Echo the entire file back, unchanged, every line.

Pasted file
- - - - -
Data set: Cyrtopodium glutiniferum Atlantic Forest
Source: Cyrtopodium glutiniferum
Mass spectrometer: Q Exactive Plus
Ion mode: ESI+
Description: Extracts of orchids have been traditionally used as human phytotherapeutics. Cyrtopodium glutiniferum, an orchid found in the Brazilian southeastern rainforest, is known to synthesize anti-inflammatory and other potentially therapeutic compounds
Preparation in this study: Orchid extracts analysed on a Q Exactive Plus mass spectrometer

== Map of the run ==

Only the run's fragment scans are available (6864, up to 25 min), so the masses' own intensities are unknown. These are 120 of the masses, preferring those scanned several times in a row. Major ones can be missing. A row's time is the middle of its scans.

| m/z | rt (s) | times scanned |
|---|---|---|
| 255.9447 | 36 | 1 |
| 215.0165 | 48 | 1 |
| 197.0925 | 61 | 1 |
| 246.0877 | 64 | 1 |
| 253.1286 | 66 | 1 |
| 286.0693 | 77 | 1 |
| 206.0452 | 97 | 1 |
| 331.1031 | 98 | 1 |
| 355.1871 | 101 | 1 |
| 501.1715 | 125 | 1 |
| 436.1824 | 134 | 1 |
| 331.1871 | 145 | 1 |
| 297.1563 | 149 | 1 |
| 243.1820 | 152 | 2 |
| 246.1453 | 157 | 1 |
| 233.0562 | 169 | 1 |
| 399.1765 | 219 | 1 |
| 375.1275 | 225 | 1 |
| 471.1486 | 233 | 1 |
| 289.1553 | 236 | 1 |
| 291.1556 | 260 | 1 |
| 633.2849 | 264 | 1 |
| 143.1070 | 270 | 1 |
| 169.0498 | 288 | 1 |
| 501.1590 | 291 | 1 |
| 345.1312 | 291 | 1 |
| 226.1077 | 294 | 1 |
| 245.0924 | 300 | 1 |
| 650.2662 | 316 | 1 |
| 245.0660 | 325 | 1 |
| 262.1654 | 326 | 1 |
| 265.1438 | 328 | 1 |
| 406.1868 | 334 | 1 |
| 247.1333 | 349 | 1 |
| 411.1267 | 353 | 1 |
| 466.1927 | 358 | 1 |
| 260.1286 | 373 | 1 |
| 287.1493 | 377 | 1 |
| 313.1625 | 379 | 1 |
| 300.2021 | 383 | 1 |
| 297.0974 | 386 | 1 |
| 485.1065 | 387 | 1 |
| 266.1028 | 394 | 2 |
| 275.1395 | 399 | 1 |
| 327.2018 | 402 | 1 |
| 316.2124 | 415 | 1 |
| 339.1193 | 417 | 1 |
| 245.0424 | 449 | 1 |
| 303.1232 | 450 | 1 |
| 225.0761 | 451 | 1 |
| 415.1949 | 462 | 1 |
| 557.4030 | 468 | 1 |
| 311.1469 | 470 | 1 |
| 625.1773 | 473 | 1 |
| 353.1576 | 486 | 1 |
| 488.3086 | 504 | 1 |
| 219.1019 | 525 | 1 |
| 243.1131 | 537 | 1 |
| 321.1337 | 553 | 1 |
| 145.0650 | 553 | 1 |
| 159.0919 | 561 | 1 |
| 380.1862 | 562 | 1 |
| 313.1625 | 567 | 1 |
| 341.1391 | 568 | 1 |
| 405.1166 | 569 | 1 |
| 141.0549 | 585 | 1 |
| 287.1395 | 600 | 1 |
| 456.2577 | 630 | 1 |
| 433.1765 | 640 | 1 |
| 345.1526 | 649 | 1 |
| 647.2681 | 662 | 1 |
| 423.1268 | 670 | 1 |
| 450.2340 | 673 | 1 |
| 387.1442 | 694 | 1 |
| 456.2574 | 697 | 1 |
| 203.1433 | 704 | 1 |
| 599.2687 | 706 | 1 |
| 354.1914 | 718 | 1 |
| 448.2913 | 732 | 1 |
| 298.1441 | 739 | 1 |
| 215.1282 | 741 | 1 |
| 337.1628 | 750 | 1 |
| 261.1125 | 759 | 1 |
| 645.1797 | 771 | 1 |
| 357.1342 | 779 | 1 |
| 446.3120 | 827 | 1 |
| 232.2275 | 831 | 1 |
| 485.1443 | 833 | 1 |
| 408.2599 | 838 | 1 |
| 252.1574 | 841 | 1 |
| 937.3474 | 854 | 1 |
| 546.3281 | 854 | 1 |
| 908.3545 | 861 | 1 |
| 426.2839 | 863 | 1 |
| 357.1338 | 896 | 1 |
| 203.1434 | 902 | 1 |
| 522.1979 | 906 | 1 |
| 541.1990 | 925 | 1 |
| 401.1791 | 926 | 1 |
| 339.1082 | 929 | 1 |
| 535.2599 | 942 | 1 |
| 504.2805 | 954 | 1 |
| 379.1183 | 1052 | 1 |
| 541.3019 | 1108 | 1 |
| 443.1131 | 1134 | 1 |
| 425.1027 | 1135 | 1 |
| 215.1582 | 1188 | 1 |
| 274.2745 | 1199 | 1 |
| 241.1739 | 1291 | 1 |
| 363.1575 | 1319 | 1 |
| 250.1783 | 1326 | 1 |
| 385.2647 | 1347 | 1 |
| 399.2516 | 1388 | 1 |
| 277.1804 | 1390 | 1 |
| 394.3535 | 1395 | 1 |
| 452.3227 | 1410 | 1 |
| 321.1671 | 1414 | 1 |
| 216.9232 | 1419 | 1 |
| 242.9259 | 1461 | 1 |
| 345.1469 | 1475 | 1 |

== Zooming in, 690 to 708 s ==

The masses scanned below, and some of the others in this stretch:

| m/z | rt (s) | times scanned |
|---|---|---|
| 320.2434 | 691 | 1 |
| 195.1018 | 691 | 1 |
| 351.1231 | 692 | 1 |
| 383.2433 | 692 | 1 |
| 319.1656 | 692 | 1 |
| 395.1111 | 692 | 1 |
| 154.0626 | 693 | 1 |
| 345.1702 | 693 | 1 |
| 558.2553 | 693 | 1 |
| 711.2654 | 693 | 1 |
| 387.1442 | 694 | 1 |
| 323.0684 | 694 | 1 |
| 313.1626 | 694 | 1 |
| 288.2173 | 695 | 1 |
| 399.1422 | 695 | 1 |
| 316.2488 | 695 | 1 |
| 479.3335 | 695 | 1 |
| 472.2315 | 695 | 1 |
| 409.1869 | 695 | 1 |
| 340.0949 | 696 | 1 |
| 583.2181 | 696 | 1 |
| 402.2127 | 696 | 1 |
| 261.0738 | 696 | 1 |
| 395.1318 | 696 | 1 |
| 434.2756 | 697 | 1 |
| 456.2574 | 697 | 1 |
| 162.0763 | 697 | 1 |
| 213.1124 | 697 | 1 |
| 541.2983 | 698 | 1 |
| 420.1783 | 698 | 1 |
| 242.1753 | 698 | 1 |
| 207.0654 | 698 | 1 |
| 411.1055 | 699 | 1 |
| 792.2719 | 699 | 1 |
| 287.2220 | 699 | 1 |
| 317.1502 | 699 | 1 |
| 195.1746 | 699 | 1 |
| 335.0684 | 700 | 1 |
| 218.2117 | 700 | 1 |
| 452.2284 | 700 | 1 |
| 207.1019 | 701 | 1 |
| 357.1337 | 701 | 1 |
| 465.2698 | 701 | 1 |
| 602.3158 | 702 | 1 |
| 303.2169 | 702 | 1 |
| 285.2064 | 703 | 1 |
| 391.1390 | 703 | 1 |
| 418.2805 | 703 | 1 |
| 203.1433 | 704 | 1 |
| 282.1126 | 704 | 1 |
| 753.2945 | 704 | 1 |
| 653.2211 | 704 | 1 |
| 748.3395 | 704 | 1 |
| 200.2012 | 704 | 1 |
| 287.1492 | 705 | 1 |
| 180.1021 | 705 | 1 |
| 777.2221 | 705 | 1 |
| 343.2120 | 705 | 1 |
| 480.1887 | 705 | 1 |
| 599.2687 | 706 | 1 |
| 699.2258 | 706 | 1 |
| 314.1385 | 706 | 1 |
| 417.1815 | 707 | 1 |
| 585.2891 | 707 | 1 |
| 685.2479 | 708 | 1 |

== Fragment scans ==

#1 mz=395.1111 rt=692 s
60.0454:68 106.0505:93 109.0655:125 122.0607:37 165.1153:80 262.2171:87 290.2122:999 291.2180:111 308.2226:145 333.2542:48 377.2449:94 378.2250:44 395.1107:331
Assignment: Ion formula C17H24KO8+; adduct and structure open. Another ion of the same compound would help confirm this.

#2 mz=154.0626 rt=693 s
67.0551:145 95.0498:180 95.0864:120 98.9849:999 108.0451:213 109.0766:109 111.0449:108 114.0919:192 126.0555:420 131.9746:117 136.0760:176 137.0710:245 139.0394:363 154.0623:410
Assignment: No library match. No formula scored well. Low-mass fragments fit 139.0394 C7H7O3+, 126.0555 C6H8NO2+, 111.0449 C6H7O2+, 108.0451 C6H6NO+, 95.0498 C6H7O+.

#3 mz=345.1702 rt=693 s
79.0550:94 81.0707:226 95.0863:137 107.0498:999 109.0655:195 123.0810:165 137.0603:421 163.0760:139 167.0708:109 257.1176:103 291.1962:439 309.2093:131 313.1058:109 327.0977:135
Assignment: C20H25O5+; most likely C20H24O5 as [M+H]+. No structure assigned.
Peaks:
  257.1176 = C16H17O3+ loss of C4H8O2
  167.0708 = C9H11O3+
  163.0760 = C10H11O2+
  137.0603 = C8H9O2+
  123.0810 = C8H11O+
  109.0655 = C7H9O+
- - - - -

Data set: Cyrtopodium glutiniferum Atlantic Forest
Source: Cyrtopodium glutiniferum
Mass spectrometer: Q Exactive Plus
Ion mode: ESI+
Description: Extracts of orchids have been traditionally used as human phytotherapeutics. Cyrtopodium glutiniferum, an orchid found in the Brazilian southeastern rainforest, is known to synthesize anti-inflammatory and other potentially therapeutic compounds
Preparation in this study: Orchid extracts analysed on a Q Exactive Plus mass spectrometer

== Map of the run ==

Only the run's fragment scans are available (6864, up to 25 min), so the masses' own intensities are unknown. These are 120 of the masses, preferring those scanned several times in a row. Major ones can be missing. A row's time is the middle of its scans.

| m/z | rt (s) | times scanned |
|---|---|---|
| 255.9447 | 36 | 1 |
| 215.0165 | 48 | 1 |
| 197.0925 | 61 | 1 |
| 246.0877 | 64 | 1 |
| 253.1286 | 66 | 1 |
| 286.0693 | 77 | 1 |
| 206.0452 | 97 | 1 |
| 331.1031 | 98 | 1 |
| 355.1871 | 101 | 1 |
| 501.1715 | 125 | 1 |
| 436.1824 | 134 | 1 |
| 331.1871 | 145 | 1 |
| 297.1563 | 149 | 1 |
| 243.1820 | 152 | 2 |
| 246.1453 | 157 | 1 |
| 233.0562 | 169 | 1 |
| 399.1765 | 219 | 1 |
| 375.1275 | 225 | 1 |
| 471.1486 | 233 | 1 |
| 289.1553 | 236 | 1 |
| 291.1556 | 260 | 1 |
| 633.2849 | 264 | 1 |
| 143.1070 | 270 | 1 |
| 169.0498 | 288 | 1 |
| 501.1590 | 291 | 1 |
| 345.1312 | 291 | 1 |
| 226.1077 | 294 | 1 |
| 245.0924 | 300 | 1 |
| 650.2662 | 316 | 1 |
| 245.0660 | 325 | 1 |
| 262.1654 | 326 | 1 |
| 265.1438 | 328 | 1 |
| 406.1868 | 334 | 1 |
| 247.1333 | 349 | 1 |
| 411.1267 | 353 | 1 |
| 466.1927 | 358 | 1 |
| 260.1286 | 373 | 1 |
| 287.1493 | 377 | 1 |
| 313.1625 | 379 | 1 |
| 300.2021 | 383 | 1 |
| 297.0974 | 386 | 1 |
| 485.1065 | 387 | 1 |
| 266.1028 | 394 | 2 |
| 275.1395 | 399 | 1 |
| 327.2018 | 402 | 1 |
| 316.2124 | 415 | 1 |
| 339.1193 | 417 | 1 |
| 245.0424 | 449 | 1 |
| 303.1232 | 450 | 1 |
| 225.0761 | 451 | 1 |
| 415.1949 | 462 | 1 |
| 557.4030 | 468 | 1 |
| 311.1469 | 470 | 1 |
| 625.1773 | 473 | 1 |
| 353.1576 | 486 | 1 |
| 488.3086 | 504 | 1 |
| 219.1019 | 525 | 1 |
| 243.1131 | 537 | 1 |
| 321.1337 | 553 | 1 |
| 145.0650 | 553 | 1 |
| 159.0919 | 561 | 1 |
| 380.1862 | 562 | 1 |
| 313.1625 | 567 | 1 |
| 341.1391 | 568 | 1 |
| 405.1166 | 569 | 1 |
| 141.0549 | 585 | 1 |
| 287.1395 | 600 | 1 |
| 456.2577 | 630 | 1 |
| 433.1765 | 640 | 1 |
| 345.1526 | 649 | 1 |
| 647.2681 | 662 | 1 |
| 423.1268 | 670 | 1 |
| 450.2340 | 673 | 1 |
| 387.1442 | 694 | 1 |
| 456.2574 | 697 | 1 |
| 203.1433 | 704 | 1 |
| 599.2687 | 706 | 1 |
| 354.1914 | 718 | 1 |
| 448.2913 | 732 | 1 |
| 298.1441 | 739 | 1 |
| 215.1282 | 741 | 1 |
| 337.1628 | 750 | 1 |
| 261.1125 | 759 | 1 |
| 645.1797 | 771 | 1 |
| 357.1342 | 779 | 1 |
| 446.3120 | 827 | 1 |
| 232.2275 | 831 | 1 |
| 485.1443 | 833 | 1 |
| 408.2599 | 838 | 1 |
| 252.1574 | 841 | 1 |
| 937.3474 | 854 | 1 |
| 546.3281 | 854 | 1 |
| 908.3545 | 861 | 1 |
| 426.2839 | 863 | 1 |
| 357.1338 | 896 | 1 |
| 203.1434 | 902 | 1 |
| 522.1979 | 906 | 1 |
| 541.1990 | 925 | 1 |
| 401.1791 | 926 | 1 |
| 339.1082 | 929 | 1 |
| 535.2599 | 942 | 1 |
| 504.2805 | 954 | 1 |
| 379.1183 | 1052 | 1 |
| 541.3019 | 1108 | 1 |
| 443.1131 | 1134 | 1 |
| 425.1027 | 1135 | 1 |
| 215.1582 | 1188 | 1 |
| 274.2745 | 1199 | 1 |
| 241.1739 | 1291 | 1 |
| 363.1575 | 1319 | 1 |
| 250.1783 | 1326 | 1 |
| 385.2647 | 1347 | 1 |
| 399.2516 | 1388 | 1 |
| 277.1804 | 1390 | 1 |
| 394.3535 | 1395 | 1 |
| 452.3227 | 1410 | 1 |
| 321.1671 | 1414 | 1 |
| 216.9232 | 1419 | 1 |
| 242.9259 | 1461 | 1 |
| 345.1469 | 1475 | 1 |

== Zooming in, 690 to 708 s ==

The masses scanned below, and some of the others in this stretch:

| m/z | rt (s) | times scanned |
|---|---|---|
| 320.2434 | 691 | 1 |
| 195.1018 | 691 | 1 |
| 351.1231 | 692 | 1 |
| 383.2433 | 692 | 1 |
| 319.1656 | 692 | 1 |
| 395.1111 | 692 | 1 |
| 154.0626 | 693 | 1 |
| 345.1702 | 693 | 1 |
| 558.2553 | 693 | 1 |
| 711.2654 | 693 | 1 |
| 387.1442 | 694 | 1 |
| 323.0684 | 694 | 1 |
| 313.1626 | 694 | 1 |
| 288.2173 | 695 | 1 |
| 399.1422 | 695 | 1 |
| 316.2488 | 695 | 1 |
| 479.3335 | 695 | 1 |
| 472.2315 | 695 | 1 |
| 409.1869 | 695 | 1 |
| 340.0949 | 696 | 1 |
| 583.2181 | 696 | 1 |
| 402.2127 | 696 | 1 |
| 261.0738 | 696 | 1 |
| 395.1318 | 696 | 1 |
| 434.2756 | 697 | 1 |
| 456.2574 | 697 | 1 |
| 162.0763 | 697 | 1 |
| 213.1124 | 697 | 1 |
| 541.2983 | 698 | 1 |
| 420.1783 | 698 | 1 |
| 242.1753 | 698 | 1 |
| 207.0654 | 698 | 1 |
| 411.1055 | 699 | 1 |
| 792.2719 | 699 | 1 |
| 287.2220 | 699 | 1 |
| 317.1502 | 699 | 1 |
| 195.1746 | 699 | 1 |
| 335.0684 | 700 | 1 |
| 218.2117 | 700 | 1 |
| 452.2284 | 700 | 1 |
| 207.1019 | 701 | 1 |
| 357.1337 | 701 | 1 |
| 465.2698 | 701 | 1 |
| 602.3158 | 702 | 1 |
| 303.2169 | 702 | 1 |
| 285.2064 | 703 | 1 |
| 391.1390 | 703 | 1 |
| 418.2805 | 703 | 1 |
| 203.1433 | 704 | 1 |
| 282.1126 | 704 | 1 |
| 753.2945 | 704 | 1 |
| 653.2211 | 704 | 1 |
| 748.3395 | 704 | 1 |
| 200.2012 | 704 | 1 |
| 287.1492 | 705 | 1 |
| 180.1021 | 705 | 1 |
| 777.2221 | 705 | 1 |
| 343.2120 | 705 | 1 |
| 480.1887 | 705 | 1 |
| 599.2687 | 706 | 1 |
| 699.2258 | 706 | 1 |
| 314.1385 | 706 | 1 |
| 417.1815 | 707 | 1 |
| 585.2891 | 707 | 1 |
| 685.2479 | 708 | 1 |

== Fragment scans ==

#1 mz=395.1111 rt=692 s
60.0454:68 106.0505:93 109.0655:125 122.0607:37 165.1153:80 262.2171:87 290.2122:999 291.2180:111 308.2226:145 333.2542:48 377.2449:94 378.2250:44 395.1107:331
Assignment: Ion formula C17H24KO8+; adduct and structure open. Another ion of the same compound would help confirm this.

#2 mz=154.0626 rt=693 s
67.0551:145 95.0498:180 95.0864:120 98.9849:999 108.0451:213 109.0766:109 111.0449:108 114.0919:192 126.0555:420 131.9746:117 136.0760:176 137.0710:245 139.0394:363 154.0623:410
Assignment: No library match. No formula scored well. Low-mass fragments fit 139.0394 C7H7O3+, 126.0555 C6H8NO2+, 111.0449 C6H7O2+, 108.0451 C6H6NO+, 95.0498 C6H7O+.

#3 mz=345.1702 rt=693 s
79.0550:94 81.0707:226 95.0863:137 107.0498:999 109.0655:195 123.0810:165 137.0603:421 163.0760:139 167.0708:109 257.1176:103 291.1962:439 309.2093:131 313.1058:109 327.0977:135
Assignment: C20H25O5+; most likely C20H24O5 as [M+H]+. No structure assigned.
Peaks:
  257.1176 = C16H17O3+ loss of C4H8O2
  167.0708 = C9H11O3+
  163.0760 = C10H11O2+
  137.0603 = C8H9O2+
  123.0810 = C8H11O+
  109.0655 = C7H9O+